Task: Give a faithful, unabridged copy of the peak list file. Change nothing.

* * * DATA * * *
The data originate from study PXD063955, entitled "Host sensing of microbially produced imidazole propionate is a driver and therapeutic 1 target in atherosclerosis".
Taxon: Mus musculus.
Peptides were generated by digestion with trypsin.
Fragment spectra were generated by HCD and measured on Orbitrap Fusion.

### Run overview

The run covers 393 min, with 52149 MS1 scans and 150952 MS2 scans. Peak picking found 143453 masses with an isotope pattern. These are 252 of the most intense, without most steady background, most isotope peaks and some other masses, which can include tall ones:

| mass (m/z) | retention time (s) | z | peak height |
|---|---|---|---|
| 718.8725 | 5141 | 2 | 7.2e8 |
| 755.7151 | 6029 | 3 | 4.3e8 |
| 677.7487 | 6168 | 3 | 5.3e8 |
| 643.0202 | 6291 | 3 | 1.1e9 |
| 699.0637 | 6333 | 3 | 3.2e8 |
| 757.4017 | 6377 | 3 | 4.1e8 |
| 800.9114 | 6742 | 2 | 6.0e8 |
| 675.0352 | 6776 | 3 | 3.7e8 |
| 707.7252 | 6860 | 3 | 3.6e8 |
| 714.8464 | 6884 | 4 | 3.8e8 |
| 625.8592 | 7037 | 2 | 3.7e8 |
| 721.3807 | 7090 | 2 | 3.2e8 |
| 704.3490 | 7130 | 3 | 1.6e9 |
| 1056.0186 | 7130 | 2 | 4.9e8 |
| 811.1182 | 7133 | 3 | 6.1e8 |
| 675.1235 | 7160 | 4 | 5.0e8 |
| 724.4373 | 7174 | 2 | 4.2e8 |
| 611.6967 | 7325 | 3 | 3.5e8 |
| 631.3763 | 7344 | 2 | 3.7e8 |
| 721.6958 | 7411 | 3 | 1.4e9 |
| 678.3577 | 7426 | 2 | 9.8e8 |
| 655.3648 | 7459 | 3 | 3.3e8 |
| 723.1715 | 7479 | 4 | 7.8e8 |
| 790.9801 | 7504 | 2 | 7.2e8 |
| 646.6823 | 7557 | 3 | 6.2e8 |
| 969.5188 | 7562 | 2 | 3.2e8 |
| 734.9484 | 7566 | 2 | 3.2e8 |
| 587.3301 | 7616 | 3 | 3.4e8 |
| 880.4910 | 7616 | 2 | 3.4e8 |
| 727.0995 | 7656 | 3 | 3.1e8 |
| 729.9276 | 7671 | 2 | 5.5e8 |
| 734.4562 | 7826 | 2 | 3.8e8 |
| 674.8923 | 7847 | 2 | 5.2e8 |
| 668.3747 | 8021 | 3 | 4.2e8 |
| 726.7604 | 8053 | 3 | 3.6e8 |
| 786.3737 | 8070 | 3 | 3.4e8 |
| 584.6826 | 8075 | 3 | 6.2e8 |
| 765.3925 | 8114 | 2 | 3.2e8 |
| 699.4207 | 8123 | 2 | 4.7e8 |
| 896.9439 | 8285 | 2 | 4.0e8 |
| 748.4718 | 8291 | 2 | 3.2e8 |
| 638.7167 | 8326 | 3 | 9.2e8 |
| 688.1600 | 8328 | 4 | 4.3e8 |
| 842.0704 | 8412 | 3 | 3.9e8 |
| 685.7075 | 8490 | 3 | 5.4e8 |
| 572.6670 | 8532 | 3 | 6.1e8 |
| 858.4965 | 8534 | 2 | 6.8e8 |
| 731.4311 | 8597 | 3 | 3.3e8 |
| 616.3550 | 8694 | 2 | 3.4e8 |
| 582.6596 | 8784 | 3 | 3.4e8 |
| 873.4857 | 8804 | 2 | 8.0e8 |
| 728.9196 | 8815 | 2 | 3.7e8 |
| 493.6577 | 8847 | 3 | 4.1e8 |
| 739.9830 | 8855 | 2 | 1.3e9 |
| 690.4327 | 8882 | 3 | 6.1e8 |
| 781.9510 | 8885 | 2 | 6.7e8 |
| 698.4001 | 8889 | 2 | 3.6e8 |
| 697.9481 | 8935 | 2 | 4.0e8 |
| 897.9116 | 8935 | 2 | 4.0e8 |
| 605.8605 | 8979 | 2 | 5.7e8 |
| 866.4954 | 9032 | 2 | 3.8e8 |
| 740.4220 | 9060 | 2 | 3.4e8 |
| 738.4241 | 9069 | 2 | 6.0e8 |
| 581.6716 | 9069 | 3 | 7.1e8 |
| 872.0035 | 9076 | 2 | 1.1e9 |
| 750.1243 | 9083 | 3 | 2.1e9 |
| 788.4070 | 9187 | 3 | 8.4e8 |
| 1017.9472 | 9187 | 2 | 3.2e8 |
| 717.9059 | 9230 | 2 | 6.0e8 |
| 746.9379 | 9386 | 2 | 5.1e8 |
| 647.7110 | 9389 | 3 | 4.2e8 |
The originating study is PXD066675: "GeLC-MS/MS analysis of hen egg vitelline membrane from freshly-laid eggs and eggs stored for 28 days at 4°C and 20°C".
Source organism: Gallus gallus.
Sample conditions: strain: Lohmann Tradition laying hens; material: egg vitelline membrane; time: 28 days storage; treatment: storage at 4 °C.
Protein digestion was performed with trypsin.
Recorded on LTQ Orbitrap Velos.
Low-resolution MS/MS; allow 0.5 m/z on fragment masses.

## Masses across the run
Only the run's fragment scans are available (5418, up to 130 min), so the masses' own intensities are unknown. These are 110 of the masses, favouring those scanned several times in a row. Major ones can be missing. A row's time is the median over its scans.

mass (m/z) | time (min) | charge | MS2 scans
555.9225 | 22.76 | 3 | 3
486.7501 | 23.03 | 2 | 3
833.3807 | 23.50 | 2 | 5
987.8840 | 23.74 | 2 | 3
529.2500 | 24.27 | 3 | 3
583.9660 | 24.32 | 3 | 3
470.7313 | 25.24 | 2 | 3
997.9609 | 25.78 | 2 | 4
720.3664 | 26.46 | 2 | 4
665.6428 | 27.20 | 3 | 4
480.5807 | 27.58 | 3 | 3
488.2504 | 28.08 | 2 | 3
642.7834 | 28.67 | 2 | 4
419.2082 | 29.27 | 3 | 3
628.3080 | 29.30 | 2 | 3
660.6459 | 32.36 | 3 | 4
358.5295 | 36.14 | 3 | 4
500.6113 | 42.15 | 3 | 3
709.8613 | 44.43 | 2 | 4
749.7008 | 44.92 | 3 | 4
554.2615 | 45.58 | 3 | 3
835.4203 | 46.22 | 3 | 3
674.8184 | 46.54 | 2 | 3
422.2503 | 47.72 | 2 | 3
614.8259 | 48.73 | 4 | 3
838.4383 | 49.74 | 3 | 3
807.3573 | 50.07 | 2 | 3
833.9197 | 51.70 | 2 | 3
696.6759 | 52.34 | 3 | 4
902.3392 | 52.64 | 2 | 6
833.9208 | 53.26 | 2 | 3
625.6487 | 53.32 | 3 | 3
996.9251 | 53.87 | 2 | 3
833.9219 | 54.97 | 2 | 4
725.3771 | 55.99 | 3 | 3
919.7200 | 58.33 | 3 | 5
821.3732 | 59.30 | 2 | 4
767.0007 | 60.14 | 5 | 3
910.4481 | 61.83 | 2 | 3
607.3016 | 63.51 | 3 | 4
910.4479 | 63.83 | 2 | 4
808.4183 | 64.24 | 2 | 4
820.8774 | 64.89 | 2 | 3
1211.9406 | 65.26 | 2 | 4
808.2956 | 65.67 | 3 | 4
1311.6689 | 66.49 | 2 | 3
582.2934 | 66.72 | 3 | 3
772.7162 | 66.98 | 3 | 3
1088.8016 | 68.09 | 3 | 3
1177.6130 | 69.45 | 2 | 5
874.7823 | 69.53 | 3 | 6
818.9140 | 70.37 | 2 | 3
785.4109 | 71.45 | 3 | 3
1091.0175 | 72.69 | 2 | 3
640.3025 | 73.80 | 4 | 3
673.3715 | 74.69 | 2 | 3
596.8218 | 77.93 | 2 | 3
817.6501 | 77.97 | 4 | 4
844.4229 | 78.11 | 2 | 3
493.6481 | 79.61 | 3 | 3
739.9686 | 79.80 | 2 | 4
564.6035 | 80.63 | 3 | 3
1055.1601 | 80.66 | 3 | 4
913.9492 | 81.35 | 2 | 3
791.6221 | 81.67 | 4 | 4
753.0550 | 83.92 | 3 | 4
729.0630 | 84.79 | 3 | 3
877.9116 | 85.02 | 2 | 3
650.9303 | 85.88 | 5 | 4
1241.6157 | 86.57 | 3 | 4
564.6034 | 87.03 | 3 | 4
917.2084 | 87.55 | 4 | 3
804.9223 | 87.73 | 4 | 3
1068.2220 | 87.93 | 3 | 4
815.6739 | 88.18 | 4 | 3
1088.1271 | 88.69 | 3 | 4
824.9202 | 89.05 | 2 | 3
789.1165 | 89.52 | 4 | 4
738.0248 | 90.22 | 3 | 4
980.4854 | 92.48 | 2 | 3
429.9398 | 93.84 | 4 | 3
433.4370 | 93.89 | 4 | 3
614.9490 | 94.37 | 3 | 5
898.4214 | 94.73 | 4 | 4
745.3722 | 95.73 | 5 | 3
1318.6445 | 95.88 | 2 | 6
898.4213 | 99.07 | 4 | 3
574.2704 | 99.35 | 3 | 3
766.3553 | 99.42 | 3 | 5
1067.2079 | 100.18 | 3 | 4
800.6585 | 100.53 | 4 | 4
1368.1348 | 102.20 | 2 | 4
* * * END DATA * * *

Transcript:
The data originate from study PXD063955, entitled "Host sensing of microbially produced imidazole propionate is a driver and therapeutic 1 target in atherosclerosis".
Taxon: Mus musculus.
Peptides were generated by digestion with trypsin.
Fragment spectra were generated by HCD and measured on Orbitrap Fusion.

### Run overview

The run covers 393 min, with 52149 MS1 scans and 150952 MS2 scans. Peak picking found 143453 masses with an isotope pattern. These are 252 of the most intense, without most steady background, most isotope peaks and some other masses, which can include tall ones:

| mass (m/z) | retention time (s) | z | peak height |
|---|---|---|---|
| 718.8725 | 5141 | 2 | 7.2e8 |
| 755.7151 | 6029 | 3 | 4.3e8 |
| 677.7487 | 6168 | 3 | 5.3e8 |
| 643.0202 | 6291 | 3 | 1.1e9 |
| 699.0637 | 6333 | 3 | 3.2e8 |
| 757.4017 | 6377 | 3 | 4.1e8 |
| 800.9114 | 6742 | 2 | 6.0e8 |
| 675.0352 | 6776 | 3 | 3.7e8 |
| 707.7252 | 6860 | 3 | 3.6e8 |
| 714.8464 | 6884 | 4 | 3.8e8 |
| 625.8592 | 7037 | 2 | 3.7e8 |
| 721.3807 | 7090 | 2 | 3.2e8 |
| 704.3490 | 7130 | 3 | 1.6e9 |
| 1056.0186 | 7130 | 2 | 4.9e8 |
| 811.1182 | 7133 | 3 | 6.1e8 |
| 675.1235 | 7160 | 4 | 5.0e8 |
| 724.4373 | 7174 | 2 | 4.2e8 |
| 611.6967 | 7325 | 3 | 3.5e8 |
| 631.3763 | 7344 | 2 | 3.7e8 |
| 721.6958 | 7411 | 3 | 1.4e9 |
| 678.3577 | 7426 | 2 | 9.8e8 |
| 655.3648 | 7459 | 3 | 3.3e8 |
| 723.1715 | 7479 | 4 | 7.8e8 |
| 790.9801 | 7504 | 2 | 7.2e8 |
| 646.6823 | 7557 | 3 | 6.2e8 |
| 969.5188 | 7562 | 2 | 3.2e8 |
| 734.9484 | 7566 | 2 | 3.2e8 |
| 587.3301 | 7616 | 3 | 3.4e8 |
| 880.4910 | 7616 | 2 | 3.4e8 |
| 727.0995 | 7656 | 3 | 3.1e8 |
| 729.9276 | 7671 | 2 | 5.5e8 |
| 734.4562 | 7826 | 2 | 3.8e8 |
| 674.8923 | 7847 | 2 | 5.2e8 |
| 668.3747 | 8021 | 3 | 4.2e8 |
| 726.7604 | 8053 | 3 | 3.6e8 |
| 786.3737 | 8070 | 3 | 3.4e8 |
| 584.6826 | 8075 | 3 | 6.2e8 |
| 765.3925 | 8114 | 2 | 3.2e8 |
| 699.4207 | 8123 | 2 | 4.7e8 |
| 896.9439 | 8285 | 2 | 4.0e8 |
| 748.4718 | 8291 | 2 | 3.2e8 |
| 638.7167 | 8326 | 3 | 9.2e8 |
| 688.1600 | 8328 | 4 | 4.3e8 |
| 842.0704 | 8412 | 3 | 3.9e8 |
| 685.7075 | 8490 | 3 | 5.4e8 |
| 572.6670 | 8532 | 3 | 6.1e8 |
| 858.4965 | 8534 | 2 | 6.8e8 |
| 731.4311 | 8597 | 3 | 3.3e8 |
| 616.3550 | 8694 | 2 | 3.4e8 |
| 582.6596 | 8784 | 3 | 3.4e8 |
| 873.4857 | 8804 | 2 | 8.0e8 |
| 728.9196 | 8815 | 2 | 3.7e8 |
| 493.6577 | 8847 | 3 | 4.1e8 |
| 739.9830 | 8855 | 2 | 1.3e9 |
| 690.4327 | 8882 | 3 | 6.1e8 |
| 781.9510 | 8885 | 2 | 6.7e8 |
| 698.4001 | 8889 | 2 | 3.6e8 |
| 697.9481 | 8935 | 2 | 4.0e8 |
| 897.9116 | 8935 | 2 | 4.0e8 |
| 605.8605 | 8979 | 2 | 5.7e8 |
| 866.4954 | 9032 | 2 | 3.8e8 |
| 740.4220 | 9060 | 2 | 3.4e8 |
| 738.4241 | 9069 | 2 | 6.0e8 |
| 581.6716 | 9069 | 3 | 7.1e8 |
| 872.0035 | 9076 | 2 | 1.1e9 |
| 750.1243 | 9083 | 3 | 2.1e9 |
| 788.4070 | 9187 | 3 | 8.4e8 |
| 1017.9472 | 9187 | 2 | 3.2e8 |
| 717.9059 | 9230 | 2 | 6.0e8 |
| 746.9379 | 9386 | 2 | 5.1e8 |
| 647.7110 | 9389 | 3 | 4.2e8 |
The originating study is PXD066675: "GeLC-MS/MS analysis of hen egg vitelline membrane from freshly-laid eggs and eggs stored for 28 days at 4°C and 20°C".
Source organism: Gallus gallus.
Sample conditions: strain: Lohmann Tradition laying hens; material: egg vitelline membrane; time: 28 days storage; treatment: storage at 4 °C.
Protein digestion was performed with trypsin.
Recorded on LTQ Orbitrap Velos.
Low-resolution MS/MS; allow 0.5 m/z on fragment masses.

## Masses across the run
Only the run's fragment scans are available (5418, up to 130 min), so the masses' own intensities are unknown. These are 110 of the masses, favouring those scanned several times in a row. Major ones can be missing. A row's time is the median over its scans.

mass (m/z) | time (min) | charge | MS2 scans
555.9225 | 22.76 | 3 | 3
486.7501 | 23.03 | 2 | 3
833.3807 | 23.50 | 2 | 5
987.8840 | 23.74 | 2 | 3
529.2500 | 24.27 | 3 | 3
583.9660 | 24.32 | 3 | 3
470.7313 | 25.24 | 2 | 3
997.9609 | 25.78 | 2 | 4
720.3664 | 26.46 | 2 | 4
665.6428 | 27.20 | 3 | 4
480.5807 | 27.58 | 3 | 3
488.2504 | 28.08 | 2 | 3
642.7834 | 28.67 | 2 | 4
419.2082 | 29.27 | 3 | 3
628.3080 | 29.30 | 2 | 3
660.6459 | 32.36 | 3 | 4
358.5295 | 36.14 | 3 | 4
500.6113 | 42.15 | 3 | 3
709.8613 | 44.43 | 2 | 4
749.7008 | 44.92 | 3 | 4
554.2615 | 45.58 | 3 | 3
835.4203 | 46.22 | 3 | 3
674.8184 | 46.54 | 2 | 3
422.2503 | 47.72 | 2 | 3
614.8259 | 48.73 | 4 | 3
838.4383 | 49.74 | 3 | 3
807.3573 | 50.07 | 2 | 3
833.9197 | 51.70 | 2 | 3
696.6759 | 52.34 | 3 | 4
902.3392 | 52.64 | 2 | 6
833.9208 | 53.26 | 2 | 3
625.6487 | 53.32 | 3 | 3
996.9251 | 53.87 | 2 | 3
833.9219 | 54.97 | 2 | 4
725.3771 | 55.99 | 3 | 3
919.7200 | 58.33 | 3 | 5
821.3732 | 59.30 | 2 | 4
767.0007 | 60.14 | 5 | 3
910.4481 | 61.83 | 2 | 3
607.3016 | 63.51 | 3 | 4
910.4479 | 63.83 | 2 | 4
808.4183 | 64.24 | 2 | 4
820.8774 | 64.89 | 2 | 3
1211.9406 | 65.26 | 2 | 4
808.2956 | 65.67 | 3 | 4
1311.6689 | 66.49 | 2 | 3
582.2934 | 66.72 | 3 | 3
772.7162 | 66.98 | 3 | 3
1088.8016 | 68.09 | 3 | 3
1177.6130 | 69.45 | 2 | 5
874.7823 | 69.53 | 3 | 6
818.9140 | 70.37 | 2 | 3
785.4109 | 71.45 | 3 | 3
1091.0175 | 72.69 | 2 | 3
640.3025 | 73.80 | 4 | 3
673.3715 | 74.69 | 2 | 3
596.8218 | 77.93 | 2 | 3
817.6501 | 77.97 | 4 | 4
844.4229 | 78.11 | 2 | 3
493.6481 | 79.61 | 3 | 3
739.9686 | 79.80 | 2 | 4
564.6035 | 80.63 | 3 | 3
1055.1601 | 80.66 | 3 | 4
913.9492 | 81.35 | 2 | 3
791.6221 | 81.67 | 4 | 4
753.0550 | 83.92 | 3 | 4
729.0630 | 84.79 | 3 | 3
877.9116 | 85.02 | 2 | 3
650.9303 | 85.88 | 5 | 4
1241.6157 | 86.57 | 3 | 4
564.6034 | 87.03 | 3 | 4
917.2084 | 87.55 | 4 | 3
804.9223 | 87.73 | 4 | 3
1068.2220 | 87.93 | 3 | 4
815.6739 | 88.18 | 4 | 3
1088.1271 | 88.69 | 3 | 4
824.9202 | 89.05 | 2 | 3
789.1165 | 89.52 | 4 | 4
738.0248 | 90.22 | 3 | 4
980.4854 | 92.48 | 2 | 3
429.9398 | 93.84 | 4 | 3
433.4370 | 93.89 | 4 | 3
614.9490 | 94.37 | 3 | 5
898.4214 | 94.73 | 4 | 4
745.3722 | 95.73 | 5 | 3
1318.6445 | 95.88 | 2 | 6
898.4213 | 99.07 | 4 | 3
574.2704 | 99.35 | 3 | 3
766.3553 | 99.42 | 3 | 5
1067.2079 | 100.18 | 3 | 4
800.6585 | 100.53 | 4 | 4
1368.1348 | 102.20 | 2 | 4